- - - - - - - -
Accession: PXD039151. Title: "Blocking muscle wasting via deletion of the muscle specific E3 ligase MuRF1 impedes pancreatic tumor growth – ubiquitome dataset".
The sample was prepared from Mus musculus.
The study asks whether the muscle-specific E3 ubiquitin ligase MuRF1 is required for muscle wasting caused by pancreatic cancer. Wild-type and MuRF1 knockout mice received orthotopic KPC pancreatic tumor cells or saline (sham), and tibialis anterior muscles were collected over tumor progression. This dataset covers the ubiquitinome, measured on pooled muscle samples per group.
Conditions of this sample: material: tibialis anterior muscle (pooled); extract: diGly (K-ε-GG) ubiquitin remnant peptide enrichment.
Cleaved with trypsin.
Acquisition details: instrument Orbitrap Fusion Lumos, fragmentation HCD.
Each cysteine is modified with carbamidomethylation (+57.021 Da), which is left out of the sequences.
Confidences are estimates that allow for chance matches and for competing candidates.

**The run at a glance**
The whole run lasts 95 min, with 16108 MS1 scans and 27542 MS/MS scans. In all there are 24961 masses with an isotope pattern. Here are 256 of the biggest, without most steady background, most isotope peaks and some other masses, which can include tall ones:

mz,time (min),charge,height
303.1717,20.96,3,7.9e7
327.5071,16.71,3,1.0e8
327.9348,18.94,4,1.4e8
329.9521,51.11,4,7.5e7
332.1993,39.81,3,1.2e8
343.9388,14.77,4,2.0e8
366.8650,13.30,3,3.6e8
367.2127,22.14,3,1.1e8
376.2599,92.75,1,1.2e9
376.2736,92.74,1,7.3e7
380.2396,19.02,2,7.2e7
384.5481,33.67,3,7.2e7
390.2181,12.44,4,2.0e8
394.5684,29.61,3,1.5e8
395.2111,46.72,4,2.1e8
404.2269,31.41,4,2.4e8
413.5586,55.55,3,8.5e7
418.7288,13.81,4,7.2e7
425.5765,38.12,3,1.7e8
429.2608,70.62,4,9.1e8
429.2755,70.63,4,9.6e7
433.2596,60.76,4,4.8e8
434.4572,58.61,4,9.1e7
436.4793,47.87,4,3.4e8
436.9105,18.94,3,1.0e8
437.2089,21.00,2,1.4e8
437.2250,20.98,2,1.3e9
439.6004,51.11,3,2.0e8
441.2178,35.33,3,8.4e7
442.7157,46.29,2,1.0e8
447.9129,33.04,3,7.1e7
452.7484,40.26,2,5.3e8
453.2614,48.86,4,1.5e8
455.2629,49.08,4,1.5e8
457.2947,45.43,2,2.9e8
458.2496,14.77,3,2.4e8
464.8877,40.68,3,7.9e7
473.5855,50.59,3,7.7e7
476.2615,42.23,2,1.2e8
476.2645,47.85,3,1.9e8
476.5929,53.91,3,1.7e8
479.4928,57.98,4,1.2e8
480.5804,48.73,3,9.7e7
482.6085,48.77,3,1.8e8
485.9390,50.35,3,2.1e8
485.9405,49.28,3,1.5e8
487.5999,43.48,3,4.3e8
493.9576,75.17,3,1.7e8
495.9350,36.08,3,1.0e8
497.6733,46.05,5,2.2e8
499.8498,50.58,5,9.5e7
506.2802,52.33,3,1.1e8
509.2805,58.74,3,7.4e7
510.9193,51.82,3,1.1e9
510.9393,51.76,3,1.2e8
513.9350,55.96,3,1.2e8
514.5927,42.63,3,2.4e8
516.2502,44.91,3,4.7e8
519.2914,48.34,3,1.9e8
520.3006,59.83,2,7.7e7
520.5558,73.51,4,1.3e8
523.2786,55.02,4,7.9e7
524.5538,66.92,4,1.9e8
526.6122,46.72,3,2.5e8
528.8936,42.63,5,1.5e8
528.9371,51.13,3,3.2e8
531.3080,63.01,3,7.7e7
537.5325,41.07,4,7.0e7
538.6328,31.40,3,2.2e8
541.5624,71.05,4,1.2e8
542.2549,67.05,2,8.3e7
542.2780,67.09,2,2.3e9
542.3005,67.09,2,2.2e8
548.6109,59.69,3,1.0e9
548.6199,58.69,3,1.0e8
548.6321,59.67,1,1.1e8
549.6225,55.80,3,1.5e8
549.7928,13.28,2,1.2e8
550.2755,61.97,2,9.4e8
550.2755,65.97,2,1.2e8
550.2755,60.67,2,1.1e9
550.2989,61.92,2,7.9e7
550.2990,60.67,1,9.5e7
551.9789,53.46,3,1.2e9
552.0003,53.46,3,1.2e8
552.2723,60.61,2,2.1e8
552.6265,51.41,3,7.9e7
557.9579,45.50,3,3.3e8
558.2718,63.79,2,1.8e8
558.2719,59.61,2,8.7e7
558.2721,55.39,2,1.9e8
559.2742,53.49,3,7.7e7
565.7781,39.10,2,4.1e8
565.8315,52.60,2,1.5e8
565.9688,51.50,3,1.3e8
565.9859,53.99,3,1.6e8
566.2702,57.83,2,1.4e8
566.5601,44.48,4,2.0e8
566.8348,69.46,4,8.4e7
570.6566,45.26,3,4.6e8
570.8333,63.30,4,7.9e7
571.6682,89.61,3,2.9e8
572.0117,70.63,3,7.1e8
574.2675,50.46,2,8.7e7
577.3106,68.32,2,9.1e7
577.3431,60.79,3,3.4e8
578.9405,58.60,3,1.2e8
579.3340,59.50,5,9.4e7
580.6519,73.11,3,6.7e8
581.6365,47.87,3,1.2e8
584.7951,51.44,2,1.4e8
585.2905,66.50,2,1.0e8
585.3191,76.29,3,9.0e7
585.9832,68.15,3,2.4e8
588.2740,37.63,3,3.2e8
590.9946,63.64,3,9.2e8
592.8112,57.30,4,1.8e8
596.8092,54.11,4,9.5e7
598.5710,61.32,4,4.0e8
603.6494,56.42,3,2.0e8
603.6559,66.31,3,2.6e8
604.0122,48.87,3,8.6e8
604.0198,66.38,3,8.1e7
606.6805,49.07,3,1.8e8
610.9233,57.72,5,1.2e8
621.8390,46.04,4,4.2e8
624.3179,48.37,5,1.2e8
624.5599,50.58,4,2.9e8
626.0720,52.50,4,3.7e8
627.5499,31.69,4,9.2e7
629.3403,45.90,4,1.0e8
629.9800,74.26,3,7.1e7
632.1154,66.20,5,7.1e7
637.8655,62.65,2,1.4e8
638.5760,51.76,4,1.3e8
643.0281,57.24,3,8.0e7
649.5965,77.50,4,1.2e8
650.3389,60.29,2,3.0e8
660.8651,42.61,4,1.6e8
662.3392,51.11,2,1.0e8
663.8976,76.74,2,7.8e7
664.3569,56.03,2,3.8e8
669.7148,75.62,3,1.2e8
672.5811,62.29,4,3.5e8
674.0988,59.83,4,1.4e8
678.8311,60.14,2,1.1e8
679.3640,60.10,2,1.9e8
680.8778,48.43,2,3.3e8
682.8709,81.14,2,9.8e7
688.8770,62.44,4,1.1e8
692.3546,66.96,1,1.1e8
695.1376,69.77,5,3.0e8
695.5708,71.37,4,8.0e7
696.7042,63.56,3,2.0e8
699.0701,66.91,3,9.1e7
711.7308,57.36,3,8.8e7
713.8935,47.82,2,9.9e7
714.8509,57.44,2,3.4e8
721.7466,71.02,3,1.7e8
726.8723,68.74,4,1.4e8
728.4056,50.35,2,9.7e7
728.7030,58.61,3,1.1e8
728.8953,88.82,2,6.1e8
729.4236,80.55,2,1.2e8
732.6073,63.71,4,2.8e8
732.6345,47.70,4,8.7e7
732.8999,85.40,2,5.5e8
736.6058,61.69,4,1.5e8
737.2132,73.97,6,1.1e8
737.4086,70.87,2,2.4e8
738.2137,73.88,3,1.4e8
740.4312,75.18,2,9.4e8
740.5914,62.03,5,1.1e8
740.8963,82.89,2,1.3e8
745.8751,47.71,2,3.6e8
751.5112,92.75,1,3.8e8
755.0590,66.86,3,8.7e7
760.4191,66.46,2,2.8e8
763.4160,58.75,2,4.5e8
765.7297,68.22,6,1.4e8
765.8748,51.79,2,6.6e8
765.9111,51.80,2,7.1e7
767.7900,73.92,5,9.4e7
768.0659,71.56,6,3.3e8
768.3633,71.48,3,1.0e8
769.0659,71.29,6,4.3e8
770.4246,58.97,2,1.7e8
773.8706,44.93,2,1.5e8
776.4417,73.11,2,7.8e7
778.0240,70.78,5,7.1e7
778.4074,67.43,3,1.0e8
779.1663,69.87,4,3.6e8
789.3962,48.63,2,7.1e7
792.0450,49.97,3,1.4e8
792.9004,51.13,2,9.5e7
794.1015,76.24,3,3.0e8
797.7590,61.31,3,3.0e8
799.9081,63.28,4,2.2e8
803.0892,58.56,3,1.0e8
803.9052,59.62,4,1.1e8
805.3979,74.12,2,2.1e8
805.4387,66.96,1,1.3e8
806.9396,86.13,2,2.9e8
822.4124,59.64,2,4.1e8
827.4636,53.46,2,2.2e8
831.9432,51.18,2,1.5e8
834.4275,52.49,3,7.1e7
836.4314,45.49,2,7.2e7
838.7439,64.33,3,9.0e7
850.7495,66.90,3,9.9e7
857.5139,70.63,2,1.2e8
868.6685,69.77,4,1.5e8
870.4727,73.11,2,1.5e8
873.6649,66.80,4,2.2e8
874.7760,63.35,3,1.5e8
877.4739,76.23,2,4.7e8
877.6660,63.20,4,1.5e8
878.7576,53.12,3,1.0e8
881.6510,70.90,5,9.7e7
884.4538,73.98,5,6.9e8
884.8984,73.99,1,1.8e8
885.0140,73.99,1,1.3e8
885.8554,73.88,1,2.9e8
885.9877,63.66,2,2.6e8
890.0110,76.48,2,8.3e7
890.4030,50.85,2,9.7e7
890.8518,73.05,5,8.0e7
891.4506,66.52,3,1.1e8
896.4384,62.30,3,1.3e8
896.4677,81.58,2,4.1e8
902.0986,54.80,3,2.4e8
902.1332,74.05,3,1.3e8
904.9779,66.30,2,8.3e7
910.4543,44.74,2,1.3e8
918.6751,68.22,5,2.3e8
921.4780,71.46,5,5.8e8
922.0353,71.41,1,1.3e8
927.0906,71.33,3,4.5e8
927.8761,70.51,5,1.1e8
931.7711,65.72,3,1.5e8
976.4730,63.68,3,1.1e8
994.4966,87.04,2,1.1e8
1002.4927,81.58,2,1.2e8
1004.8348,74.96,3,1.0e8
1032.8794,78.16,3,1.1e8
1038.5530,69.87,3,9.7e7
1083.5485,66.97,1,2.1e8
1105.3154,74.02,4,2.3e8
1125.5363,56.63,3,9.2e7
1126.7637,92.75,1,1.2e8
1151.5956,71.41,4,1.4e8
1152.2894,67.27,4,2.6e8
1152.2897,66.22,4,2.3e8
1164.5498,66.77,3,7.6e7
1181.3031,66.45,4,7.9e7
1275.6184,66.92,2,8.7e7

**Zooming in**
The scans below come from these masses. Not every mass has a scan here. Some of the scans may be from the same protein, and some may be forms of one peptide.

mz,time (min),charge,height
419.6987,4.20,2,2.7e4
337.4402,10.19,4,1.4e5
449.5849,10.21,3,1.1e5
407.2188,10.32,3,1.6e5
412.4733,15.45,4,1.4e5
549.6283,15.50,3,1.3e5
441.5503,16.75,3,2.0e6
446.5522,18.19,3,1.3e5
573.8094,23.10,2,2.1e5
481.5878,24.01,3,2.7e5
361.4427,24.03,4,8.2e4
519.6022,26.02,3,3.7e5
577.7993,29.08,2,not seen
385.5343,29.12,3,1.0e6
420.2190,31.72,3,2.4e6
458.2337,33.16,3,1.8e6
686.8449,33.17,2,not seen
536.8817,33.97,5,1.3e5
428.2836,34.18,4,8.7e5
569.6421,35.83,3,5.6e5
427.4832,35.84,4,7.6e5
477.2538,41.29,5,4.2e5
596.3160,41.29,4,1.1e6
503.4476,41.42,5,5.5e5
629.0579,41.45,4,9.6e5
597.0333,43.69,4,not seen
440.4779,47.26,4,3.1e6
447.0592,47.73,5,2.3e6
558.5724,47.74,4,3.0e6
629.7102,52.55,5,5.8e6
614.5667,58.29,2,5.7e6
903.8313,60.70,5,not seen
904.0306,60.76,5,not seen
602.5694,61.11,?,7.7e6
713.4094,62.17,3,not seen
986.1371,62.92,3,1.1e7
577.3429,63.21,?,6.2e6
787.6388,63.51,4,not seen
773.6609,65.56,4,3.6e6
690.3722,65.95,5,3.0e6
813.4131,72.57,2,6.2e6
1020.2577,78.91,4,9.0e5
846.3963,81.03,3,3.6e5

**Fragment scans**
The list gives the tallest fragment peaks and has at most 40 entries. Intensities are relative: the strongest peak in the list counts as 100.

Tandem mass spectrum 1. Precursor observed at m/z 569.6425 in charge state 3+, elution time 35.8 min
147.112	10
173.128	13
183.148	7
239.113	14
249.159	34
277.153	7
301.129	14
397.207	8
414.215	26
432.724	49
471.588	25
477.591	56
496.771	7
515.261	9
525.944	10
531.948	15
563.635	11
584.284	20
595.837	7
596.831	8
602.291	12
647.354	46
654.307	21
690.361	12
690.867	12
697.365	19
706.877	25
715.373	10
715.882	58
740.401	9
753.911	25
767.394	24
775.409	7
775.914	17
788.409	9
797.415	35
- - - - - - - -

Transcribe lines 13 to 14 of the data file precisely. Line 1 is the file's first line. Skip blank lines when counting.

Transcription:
327.5071,16.71,3,1.0e8
327.9348,18.94,4,1.4e8